Charlotte Cushman, an American star

Thomas Sully. Charlotte Cushman. Oil on canvas, 1843. Folger Shakespeare Library.
Thomas Sully. Charlotte Cushman. Oil on canvas, 1843.

As we celebrate Shakespeare in 2016, it’s also time to mark some other dates on the calendar. This Saturday, July 23, 2016, is the 200th anniversary of Charlotte Cushman’s birth. Cushman was among the finest and best-known American actresses of the 19th century and the first to achieve international fame.

Cushman was well-known for playing male characters such as Romeo, Hamlet, and Cardinal Wolsey and strong female characters like Lady Macbeth and Nancy Sykes in Oliver Twist. Although it was not so unusual for a woman to attempt Romeo and Hamlet, she was the first to play Cardinal Wolsey. Her career lasted some four decades, ending in a long series of farewell tours.

Lisa Merrill, who wrote about Cushman’s fascinating career in her book When Romeo was a Woman, was interviewed on our Shakespeare Unlimited podcast.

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In honor of Cushman’s birthday, we wanted to share just a few of the Cushman images in the Folger collection. Many are from a 1937 gift to the Folger Shakespeare Library from Louise Cushman, which includes paintings, portraits, promptbooks, and more. Louise was the widow of Victor Cushman. He was the son of Charlotte Cushman’s nephew, Ned Cushman, who was also Charlotte’s adopted son.

Several Cushman materials in the Folger collection depict her in costume onstage. One of her most popular roles was as Meg Merrilies in Daniel Terry’s Guy Mannering, based on Sir Walter Scott’s novel of the same title. The American actress Mary Anderson wrote that Cushman, as Meg Merrilies, “stood like one great withered tree, her arms stretched out, her white locks flying, her eyes blazing under their shaggy brows.” Charlotte Cushman acted Romeo opposite her sister Susan Cushman as Juliet, a pairing that was frequently depicted. She is also shown here as Lady Macbeth and Viola.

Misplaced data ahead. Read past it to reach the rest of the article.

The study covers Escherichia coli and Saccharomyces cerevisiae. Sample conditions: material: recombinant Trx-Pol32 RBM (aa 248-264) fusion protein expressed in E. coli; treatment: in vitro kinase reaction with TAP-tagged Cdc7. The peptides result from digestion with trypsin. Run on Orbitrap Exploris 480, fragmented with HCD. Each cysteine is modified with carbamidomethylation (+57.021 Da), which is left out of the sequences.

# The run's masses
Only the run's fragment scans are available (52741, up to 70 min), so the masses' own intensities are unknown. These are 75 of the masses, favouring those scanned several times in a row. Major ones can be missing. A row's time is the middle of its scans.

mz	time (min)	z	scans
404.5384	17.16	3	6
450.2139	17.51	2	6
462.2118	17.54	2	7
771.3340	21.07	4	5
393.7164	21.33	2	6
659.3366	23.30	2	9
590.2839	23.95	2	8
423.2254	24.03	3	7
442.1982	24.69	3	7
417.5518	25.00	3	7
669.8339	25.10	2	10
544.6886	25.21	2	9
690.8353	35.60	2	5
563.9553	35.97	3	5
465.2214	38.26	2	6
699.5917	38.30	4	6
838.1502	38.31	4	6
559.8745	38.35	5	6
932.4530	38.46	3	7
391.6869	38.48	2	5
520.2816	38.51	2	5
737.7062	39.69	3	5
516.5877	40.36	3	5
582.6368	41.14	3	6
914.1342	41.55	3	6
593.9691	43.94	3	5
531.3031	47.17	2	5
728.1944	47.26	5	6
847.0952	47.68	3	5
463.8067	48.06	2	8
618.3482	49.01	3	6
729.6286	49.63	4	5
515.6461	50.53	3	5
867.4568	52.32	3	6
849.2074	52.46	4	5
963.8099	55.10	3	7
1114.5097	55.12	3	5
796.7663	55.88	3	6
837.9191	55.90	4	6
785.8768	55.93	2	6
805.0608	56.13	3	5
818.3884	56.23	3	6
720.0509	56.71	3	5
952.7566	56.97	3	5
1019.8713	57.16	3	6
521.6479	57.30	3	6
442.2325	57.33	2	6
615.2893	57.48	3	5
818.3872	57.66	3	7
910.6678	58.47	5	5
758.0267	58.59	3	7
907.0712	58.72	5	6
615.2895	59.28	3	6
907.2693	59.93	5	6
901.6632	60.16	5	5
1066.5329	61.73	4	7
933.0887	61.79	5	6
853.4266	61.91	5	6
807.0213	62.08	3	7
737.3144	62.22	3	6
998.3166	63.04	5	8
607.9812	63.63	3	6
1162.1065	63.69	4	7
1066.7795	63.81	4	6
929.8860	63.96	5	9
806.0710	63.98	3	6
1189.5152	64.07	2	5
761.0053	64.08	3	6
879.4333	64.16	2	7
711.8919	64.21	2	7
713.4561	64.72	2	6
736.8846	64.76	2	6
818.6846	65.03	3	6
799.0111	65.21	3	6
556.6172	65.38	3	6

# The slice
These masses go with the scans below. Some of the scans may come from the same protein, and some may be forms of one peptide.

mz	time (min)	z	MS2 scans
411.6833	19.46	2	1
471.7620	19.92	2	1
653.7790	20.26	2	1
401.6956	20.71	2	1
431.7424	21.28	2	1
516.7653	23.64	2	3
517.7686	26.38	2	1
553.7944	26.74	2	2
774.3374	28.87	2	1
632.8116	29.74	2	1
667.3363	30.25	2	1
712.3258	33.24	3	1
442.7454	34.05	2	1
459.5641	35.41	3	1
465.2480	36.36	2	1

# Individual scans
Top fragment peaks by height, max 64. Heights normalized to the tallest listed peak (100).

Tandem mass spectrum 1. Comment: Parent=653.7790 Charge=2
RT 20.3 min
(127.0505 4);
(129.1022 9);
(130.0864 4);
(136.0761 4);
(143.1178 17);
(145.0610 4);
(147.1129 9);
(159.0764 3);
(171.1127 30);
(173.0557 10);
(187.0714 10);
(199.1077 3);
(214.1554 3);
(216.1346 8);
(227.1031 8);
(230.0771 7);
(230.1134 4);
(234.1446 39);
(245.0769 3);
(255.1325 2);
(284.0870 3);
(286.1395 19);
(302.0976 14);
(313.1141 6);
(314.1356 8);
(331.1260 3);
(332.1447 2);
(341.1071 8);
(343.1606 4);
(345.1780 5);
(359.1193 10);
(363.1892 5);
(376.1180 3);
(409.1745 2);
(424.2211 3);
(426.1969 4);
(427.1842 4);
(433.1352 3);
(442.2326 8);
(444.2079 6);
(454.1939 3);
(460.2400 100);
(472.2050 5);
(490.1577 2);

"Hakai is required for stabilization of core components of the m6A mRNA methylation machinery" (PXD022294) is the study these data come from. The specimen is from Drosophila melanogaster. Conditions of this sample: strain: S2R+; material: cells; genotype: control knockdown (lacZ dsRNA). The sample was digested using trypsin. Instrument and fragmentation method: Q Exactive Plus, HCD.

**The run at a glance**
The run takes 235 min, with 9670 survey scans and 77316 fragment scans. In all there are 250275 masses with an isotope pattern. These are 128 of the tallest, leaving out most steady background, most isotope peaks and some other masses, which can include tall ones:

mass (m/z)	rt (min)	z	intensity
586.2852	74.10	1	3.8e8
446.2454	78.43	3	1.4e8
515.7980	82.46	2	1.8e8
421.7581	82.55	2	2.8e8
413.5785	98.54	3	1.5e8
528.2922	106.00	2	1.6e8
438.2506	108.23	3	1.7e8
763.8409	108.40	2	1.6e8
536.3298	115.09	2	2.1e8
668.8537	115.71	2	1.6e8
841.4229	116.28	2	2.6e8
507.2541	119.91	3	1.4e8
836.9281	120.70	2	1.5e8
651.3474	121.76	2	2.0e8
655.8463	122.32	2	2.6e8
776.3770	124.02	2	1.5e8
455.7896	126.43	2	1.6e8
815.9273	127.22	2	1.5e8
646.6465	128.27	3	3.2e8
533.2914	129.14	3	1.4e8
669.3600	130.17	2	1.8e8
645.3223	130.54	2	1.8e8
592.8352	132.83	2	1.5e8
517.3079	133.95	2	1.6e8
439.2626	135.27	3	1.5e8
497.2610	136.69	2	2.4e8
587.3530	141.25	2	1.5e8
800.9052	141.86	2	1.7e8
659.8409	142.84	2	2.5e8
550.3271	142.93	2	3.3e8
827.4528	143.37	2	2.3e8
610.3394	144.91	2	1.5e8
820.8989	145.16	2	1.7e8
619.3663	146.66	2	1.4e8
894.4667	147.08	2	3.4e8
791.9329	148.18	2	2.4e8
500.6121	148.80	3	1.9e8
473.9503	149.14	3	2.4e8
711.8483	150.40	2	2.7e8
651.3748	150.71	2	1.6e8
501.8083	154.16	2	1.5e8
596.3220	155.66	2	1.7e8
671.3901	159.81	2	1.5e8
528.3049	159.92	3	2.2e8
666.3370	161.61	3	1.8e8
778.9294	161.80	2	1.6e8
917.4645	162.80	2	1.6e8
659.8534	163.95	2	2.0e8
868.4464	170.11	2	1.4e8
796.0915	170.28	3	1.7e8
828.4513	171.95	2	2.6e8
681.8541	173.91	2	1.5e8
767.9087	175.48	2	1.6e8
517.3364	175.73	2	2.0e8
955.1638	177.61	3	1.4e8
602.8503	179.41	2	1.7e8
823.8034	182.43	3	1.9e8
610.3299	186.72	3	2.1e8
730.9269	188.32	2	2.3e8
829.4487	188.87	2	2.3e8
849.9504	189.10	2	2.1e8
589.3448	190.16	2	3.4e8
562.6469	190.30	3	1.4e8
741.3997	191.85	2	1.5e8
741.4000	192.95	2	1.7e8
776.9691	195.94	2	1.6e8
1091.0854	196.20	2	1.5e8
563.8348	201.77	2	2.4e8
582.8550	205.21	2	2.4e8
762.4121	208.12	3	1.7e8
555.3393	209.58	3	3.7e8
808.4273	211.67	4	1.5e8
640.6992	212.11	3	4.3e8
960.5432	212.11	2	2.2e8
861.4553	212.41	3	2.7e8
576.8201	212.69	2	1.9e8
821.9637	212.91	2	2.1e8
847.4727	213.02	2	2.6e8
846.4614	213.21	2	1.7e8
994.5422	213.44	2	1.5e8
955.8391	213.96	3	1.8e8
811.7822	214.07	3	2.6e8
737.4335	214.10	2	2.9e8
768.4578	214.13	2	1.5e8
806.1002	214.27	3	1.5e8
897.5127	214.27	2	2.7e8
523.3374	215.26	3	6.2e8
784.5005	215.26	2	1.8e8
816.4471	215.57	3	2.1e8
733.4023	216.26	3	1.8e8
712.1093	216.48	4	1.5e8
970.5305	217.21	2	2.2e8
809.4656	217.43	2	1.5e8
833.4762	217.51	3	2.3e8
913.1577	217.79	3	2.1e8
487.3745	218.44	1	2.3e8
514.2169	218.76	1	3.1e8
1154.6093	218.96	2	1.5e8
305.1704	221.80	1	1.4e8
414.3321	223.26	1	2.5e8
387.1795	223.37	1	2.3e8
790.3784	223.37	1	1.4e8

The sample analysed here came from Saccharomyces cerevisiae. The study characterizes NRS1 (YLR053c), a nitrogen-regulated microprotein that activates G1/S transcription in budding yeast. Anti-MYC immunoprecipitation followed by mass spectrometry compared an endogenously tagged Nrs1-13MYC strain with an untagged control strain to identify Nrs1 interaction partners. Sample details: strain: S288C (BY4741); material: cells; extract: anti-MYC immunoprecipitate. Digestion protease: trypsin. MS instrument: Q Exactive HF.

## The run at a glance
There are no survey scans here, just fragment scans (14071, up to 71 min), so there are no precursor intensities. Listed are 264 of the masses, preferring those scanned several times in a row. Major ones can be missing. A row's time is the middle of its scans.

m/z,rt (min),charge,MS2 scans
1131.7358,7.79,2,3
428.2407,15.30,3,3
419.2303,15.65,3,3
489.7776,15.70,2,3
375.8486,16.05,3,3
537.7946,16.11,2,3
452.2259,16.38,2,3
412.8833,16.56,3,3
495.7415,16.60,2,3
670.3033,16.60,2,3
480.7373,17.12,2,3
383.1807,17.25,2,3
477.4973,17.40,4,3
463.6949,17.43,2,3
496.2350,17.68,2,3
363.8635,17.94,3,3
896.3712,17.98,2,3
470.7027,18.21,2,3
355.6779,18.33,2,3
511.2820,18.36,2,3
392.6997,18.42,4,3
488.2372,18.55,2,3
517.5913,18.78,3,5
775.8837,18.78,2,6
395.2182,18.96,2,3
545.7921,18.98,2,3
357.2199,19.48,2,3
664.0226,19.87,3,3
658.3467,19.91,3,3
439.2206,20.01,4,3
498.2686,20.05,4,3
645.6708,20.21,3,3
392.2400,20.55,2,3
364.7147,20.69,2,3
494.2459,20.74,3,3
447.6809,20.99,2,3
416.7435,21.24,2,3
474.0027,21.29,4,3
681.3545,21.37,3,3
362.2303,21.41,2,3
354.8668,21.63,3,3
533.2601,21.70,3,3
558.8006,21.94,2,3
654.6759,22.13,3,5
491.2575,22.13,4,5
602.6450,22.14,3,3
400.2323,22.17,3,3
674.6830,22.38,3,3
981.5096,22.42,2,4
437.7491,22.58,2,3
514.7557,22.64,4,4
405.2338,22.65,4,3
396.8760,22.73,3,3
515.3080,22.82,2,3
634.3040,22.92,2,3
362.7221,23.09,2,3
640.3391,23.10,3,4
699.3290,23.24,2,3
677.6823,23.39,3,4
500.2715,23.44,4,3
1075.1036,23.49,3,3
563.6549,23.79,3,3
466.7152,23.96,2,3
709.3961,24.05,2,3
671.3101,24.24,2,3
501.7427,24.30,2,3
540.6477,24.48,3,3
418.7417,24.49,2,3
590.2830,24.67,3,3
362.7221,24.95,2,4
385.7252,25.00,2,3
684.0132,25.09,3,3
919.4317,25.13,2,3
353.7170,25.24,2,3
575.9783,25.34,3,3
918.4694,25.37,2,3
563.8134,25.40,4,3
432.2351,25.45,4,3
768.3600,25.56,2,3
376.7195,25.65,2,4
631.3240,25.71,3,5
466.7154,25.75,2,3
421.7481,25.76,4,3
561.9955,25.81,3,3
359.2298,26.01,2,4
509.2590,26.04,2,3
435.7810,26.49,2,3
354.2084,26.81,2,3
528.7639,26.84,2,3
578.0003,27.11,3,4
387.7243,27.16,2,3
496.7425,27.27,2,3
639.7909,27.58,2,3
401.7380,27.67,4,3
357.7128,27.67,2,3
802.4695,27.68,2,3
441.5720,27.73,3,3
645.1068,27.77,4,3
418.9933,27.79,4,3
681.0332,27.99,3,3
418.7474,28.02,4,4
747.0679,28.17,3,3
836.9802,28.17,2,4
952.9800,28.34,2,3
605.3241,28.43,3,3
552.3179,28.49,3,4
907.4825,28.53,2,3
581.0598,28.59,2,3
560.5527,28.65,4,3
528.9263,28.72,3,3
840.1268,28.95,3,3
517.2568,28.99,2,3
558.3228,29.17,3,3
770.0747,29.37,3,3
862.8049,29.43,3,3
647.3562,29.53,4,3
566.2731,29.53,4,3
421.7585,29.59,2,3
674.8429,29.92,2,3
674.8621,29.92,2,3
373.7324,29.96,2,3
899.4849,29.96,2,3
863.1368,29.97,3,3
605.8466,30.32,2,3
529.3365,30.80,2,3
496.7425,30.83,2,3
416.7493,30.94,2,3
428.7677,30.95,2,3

Other images from the Folger collection show Charlotte Cushman off-stage. Today, one of the most striking is of Cushman’s eye. Paintings like these played off the idea that one’s soul could be seen in an eye. Some other images show her in later life.

As Merrill explains in the podcast episode, Cushman formed close, romantic relationships with other women throughout her life, a fact reflected in some of these images. After hiring the portraitist Thomas Sully, Cushman became close friends with his daughter Rosalie. Two of Rosalie’s miniature paintings appear above, one of which was a birthday present to Charlotte Cushman. The pictures also include an image of Cushman with her final long-term partner, the sculptor Emma Stebbins.

For more information on Charlotte Cushman, listen to the Shakespeare Unlimited podcast episode above or search for images of her in the Folger’s digital image collection.

Thomas Parr’s porcelain of Charlotte Cushman and Susan Cushman as Romeo and Juliet will be in the upcoming Folger exhibition, Will & Jane: Shakespeare, Austen, and the Cult of Celebrity.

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